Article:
All respiratory tract swabs were analyzed at SA Pathology using a laboratory developed respiratory viral and bacterial multiplex PCR panel. The panel was able to detect 9 viruses (Adenovirus, Human metapneumovirus, Influenza A and B, Parainfluenza 1, 2 & 3, Rhinovirus and Respiratory Syncytial Virus) and 2 bacteria (Bordetella pertussis and Mycoplasma pneumoniae). Total nucleic acid was extracted from 200 μl of the swab virus transport medium using the Roche MagNA Pure 96 DNA and the Viral NA Small Volume Kit on the Roche MagNA Pure platform and eluted into 100 μl. Real time PCR reactions were performed on the Roche LC480 thermocyclers in 12.5 μl reactions using the Invitrogen SuperScript III Platinum One-Step qRT-PCR Kit 2× mastermix (for all reactions) and 2.5 μl of extracted nucleic acid. Lung biopsies were first processed by beating with glass beads in 2 ml of Roche External Lysis buffer for 20 min and then 200 μl was used for nucleic acid extraction.
We found 94 cases that had been autopsied between June 2012 and June 2019 from which four respiratory samples (nasopharyngeal swab, tracheal swab, lung swab, and lung tissue) had been obtained for testing by multiplex PCR panel. From these, there were 24 cases that reported at least one positive virology result. Not included in this study were two cases in which Mycoplasma pneumoniae was reported in all four samples. Of the cases with viral infection, the mean age was 48.4 years (median 56 years; interquartile range 29–72.8 years). Just over half the cases were female (13/24; 54%) (Table 1).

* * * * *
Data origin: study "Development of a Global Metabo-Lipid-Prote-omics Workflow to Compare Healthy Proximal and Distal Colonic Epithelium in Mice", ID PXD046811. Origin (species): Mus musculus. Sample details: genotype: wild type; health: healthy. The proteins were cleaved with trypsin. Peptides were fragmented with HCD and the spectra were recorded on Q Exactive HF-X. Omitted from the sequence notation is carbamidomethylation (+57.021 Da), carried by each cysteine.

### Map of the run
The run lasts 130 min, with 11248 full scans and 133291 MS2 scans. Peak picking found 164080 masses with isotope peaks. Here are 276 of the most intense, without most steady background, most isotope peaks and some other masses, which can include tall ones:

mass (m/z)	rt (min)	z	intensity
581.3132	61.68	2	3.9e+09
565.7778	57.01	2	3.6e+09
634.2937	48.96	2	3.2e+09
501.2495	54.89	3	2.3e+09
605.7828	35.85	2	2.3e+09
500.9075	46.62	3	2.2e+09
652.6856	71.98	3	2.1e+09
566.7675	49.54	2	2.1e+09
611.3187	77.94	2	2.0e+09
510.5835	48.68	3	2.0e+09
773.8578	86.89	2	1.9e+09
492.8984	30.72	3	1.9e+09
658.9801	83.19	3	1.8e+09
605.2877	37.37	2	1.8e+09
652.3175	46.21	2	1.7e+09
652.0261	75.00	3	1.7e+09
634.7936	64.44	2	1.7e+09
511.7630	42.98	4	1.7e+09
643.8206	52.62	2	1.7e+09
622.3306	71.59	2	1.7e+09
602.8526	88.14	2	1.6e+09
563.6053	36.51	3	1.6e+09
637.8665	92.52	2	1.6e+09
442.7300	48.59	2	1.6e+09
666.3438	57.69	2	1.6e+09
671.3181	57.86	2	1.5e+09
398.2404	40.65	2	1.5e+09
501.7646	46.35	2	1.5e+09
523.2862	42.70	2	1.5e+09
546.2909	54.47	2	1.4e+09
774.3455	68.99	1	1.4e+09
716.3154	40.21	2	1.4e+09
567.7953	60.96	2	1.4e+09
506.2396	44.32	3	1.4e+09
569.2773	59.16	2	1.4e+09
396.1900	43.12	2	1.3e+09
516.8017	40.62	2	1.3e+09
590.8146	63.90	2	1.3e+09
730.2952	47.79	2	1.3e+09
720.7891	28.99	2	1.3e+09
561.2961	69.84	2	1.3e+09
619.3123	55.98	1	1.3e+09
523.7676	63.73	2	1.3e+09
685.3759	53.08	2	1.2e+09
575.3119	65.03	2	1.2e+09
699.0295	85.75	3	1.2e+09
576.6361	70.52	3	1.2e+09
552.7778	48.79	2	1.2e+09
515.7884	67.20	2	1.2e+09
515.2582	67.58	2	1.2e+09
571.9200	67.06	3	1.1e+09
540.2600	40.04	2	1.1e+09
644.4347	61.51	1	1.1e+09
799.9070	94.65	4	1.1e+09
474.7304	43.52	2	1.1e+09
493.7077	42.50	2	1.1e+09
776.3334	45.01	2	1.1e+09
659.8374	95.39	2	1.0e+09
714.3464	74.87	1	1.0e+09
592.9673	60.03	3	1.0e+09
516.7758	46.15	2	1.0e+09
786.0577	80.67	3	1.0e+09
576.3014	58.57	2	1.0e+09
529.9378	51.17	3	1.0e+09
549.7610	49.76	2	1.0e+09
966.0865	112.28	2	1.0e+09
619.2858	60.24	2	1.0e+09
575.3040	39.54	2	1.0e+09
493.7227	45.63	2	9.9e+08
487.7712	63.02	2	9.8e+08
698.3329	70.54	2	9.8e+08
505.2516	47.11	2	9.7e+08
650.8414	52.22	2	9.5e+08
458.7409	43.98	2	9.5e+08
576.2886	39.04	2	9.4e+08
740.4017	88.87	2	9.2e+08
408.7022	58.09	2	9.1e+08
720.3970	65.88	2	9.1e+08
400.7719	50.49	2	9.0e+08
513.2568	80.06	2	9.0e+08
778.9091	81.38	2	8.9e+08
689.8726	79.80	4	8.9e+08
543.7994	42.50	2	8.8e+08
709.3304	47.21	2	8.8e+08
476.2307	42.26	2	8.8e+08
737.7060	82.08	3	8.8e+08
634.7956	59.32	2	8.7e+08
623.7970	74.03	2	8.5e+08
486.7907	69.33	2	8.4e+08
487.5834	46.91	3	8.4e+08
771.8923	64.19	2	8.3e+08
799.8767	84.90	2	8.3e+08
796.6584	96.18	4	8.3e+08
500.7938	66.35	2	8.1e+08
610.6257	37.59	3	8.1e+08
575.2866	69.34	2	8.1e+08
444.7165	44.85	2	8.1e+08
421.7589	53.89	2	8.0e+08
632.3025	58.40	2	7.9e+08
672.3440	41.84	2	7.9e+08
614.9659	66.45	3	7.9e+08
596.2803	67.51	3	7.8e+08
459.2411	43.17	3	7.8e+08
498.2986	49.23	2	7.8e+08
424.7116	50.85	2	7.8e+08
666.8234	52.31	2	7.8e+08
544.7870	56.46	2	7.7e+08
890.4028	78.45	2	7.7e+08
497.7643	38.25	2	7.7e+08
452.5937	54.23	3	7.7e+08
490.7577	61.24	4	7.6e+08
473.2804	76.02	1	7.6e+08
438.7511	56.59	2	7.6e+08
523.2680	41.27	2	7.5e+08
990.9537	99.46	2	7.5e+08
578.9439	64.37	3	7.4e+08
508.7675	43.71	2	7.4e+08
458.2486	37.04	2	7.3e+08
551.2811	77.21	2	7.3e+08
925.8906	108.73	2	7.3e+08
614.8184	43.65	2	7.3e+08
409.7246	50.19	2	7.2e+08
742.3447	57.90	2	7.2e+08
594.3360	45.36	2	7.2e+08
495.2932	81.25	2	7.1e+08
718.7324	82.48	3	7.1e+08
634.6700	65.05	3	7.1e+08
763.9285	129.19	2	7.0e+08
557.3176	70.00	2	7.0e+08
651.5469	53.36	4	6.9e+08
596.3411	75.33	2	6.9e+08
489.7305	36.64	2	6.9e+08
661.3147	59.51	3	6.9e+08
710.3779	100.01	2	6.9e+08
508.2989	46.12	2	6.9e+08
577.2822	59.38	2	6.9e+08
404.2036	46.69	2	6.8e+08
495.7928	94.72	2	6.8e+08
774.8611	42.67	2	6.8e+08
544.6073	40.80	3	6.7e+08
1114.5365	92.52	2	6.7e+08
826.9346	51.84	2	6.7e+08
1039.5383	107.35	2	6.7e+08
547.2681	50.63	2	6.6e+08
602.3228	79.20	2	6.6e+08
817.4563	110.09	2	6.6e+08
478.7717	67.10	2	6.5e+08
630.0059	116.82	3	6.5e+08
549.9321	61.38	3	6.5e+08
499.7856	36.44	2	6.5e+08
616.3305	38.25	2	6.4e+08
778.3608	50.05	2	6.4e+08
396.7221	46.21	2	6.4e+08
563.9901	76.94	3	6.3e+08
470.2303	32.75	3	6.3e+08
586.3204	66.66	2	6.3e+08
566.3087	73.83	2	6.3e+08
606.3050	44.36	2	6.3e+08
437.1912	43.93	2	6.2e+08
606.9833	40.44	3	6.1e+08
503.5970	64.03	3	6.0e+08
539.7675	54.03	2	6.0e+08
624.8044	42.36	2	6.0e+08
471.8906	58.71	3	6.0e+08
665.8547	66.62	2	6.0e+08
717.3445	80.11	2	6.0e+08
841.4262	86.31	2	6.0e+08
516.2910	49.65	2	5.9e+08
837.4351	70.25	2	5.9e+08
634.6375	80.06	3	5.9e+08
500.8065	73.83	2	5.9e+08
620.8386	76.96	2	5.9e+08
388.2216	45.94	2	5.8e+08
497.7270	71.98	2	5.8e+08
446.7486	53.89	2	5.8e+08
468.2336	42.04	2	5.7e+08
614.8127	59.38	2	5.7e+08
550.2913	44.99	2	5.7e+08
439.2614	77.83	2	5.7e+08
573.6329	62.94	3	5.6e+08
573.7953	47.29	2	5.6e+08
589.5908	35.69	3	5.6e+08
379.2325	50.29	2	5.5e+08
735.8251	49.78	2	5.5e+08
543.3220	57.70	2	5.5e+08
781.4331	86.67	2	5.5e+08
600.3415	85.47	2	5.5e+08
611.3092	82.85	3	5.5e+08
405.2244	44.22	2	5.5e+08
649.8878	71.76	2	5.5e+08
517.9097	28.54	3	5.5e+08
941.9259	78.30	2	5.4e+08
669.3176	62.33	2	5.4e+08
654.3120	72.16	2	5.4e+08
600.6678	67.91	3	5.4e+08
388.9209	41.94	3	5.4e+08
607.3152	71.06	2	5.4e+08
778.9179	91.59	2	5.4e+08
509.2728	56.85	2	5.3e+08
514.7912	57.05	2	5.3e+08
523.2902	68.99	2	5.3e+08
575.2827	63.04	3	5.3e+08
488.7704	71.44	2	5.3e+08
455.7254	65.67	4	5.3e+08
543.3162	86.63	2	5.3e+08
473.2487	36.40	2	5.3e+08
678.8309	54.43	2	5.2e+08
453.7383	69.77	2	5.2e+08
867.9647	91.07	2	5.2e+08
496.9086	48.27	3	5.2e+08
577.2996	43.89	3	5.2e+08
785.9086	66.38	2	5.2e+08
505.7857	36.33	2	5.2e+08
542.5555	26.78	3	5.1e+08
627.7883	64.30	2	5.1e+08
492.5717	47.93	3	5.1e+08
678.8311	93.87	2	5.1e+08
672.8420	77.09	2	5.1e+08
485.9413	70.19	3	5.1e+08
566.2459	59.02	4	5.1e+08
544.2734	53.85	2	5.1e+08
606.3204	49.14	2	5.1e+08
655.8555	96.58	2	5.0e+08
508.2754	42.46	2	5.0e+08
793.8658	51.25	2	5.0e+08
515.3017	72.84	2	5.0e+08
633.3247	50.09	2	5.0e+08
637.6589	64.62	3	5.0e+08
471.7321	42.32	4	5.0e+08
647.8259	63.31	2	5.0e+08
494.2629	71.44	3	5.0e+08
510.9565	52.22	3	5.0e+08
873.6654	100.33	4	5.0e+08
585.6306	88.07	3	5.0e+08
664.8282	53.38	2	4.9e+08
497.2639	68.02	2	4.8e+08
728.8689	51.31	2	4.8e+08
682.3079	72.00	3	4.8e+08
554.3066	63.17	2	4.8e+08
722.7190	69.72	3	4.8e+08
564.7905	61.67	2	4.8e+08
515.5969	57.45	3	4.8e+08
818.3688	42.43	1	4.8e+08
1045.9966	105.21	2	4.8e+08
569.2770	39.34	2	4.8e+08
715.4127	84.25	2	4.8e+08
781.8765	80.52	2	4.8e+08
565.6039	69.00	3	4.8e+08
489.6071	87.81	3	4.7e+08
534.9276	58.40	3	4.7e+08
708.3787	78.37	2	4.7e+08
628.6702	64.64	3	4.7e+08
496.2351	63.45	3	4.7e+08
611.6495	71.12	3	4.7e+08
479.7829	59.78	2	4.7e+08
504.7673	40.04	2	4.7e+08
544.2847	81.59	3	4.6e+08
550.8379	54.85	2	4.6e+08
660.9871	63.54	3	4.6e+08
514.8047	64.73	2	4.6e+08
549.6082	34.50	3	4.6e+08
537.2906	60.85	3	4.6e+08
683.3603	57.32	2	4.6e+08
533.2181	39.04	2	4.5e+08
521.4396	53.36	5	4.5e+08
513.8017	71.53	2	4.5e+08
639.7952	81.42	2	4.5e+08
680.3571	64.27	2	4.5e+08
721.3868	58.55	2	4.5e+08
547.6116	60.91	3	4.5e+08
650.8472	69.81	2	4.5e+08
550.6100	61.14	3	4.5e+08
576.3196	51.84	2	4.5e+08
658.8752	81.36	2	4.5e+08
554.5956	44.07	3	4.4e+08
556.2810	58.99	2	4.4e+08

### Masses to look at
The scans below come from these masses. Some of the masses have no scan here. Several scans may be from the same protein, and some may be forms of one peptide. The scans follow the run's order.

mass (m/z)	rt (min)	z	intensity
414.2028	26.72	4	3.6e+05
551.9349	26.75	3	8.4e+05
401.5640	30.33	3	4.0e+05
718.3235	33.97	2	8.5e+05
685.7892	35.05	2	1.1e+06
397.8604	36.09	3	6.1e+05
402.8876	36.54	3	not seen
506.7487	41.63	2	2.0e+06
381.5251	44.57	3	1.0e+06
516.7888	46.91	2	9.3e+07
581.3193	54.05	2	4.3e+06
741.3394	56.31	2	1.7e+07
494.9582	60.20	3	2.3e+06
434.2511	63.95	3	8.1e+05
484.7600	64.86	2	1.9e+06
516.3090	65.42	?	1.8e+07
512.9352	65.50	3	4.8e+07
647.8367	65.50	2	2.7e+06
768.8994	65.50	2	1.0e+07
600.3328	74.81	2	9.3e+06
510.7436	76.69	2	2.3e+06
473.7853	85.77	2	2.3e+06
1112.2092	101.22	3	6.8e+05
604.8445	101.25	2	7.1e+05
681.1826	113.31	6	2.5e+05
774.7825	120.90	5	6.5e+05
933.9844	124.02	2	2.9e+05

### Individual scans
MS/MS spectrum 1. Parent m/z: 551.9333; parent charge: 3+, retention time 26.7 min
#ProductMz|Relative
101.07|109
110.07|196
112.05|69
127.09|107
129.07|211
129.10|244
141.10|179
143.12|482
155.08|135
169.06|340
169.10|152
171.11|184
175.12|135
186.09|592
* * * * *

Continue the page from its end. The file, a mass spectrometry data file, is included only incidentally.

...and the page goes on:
A total of 27 respiratory pathogens were detected from the 26 cases. After rhinovirus (n = 10, 37%), the next highest detection rates were for influenza A (n = 5, 19%) and respiratory syncytial virus (RSV) (n = 6, 22%). It was noted that RSV was more common in those over the age of 60, but this was not statistically significant (83% of cases; chi square p > 0.05). However, the reverse trend was observed for influenza A, where 80% of cases were detected in those under the age of 60 (not statistically significant: chi square p > 0.05). Parainfluenza 3 was reported twice (7.4%). Adenovirus, human metapneumovirus, influenza B and parainfluenza 1 were only observed on one occasion each (3.7%). Neither bordetella pertussis nor parainfluenza 2 were detected. Twenty-two of the 24 cases were positive for one virus only (92%); one (case 7, Table 1) was positive for two viruses and in one case (case 20, Table 1) three viruses were detected.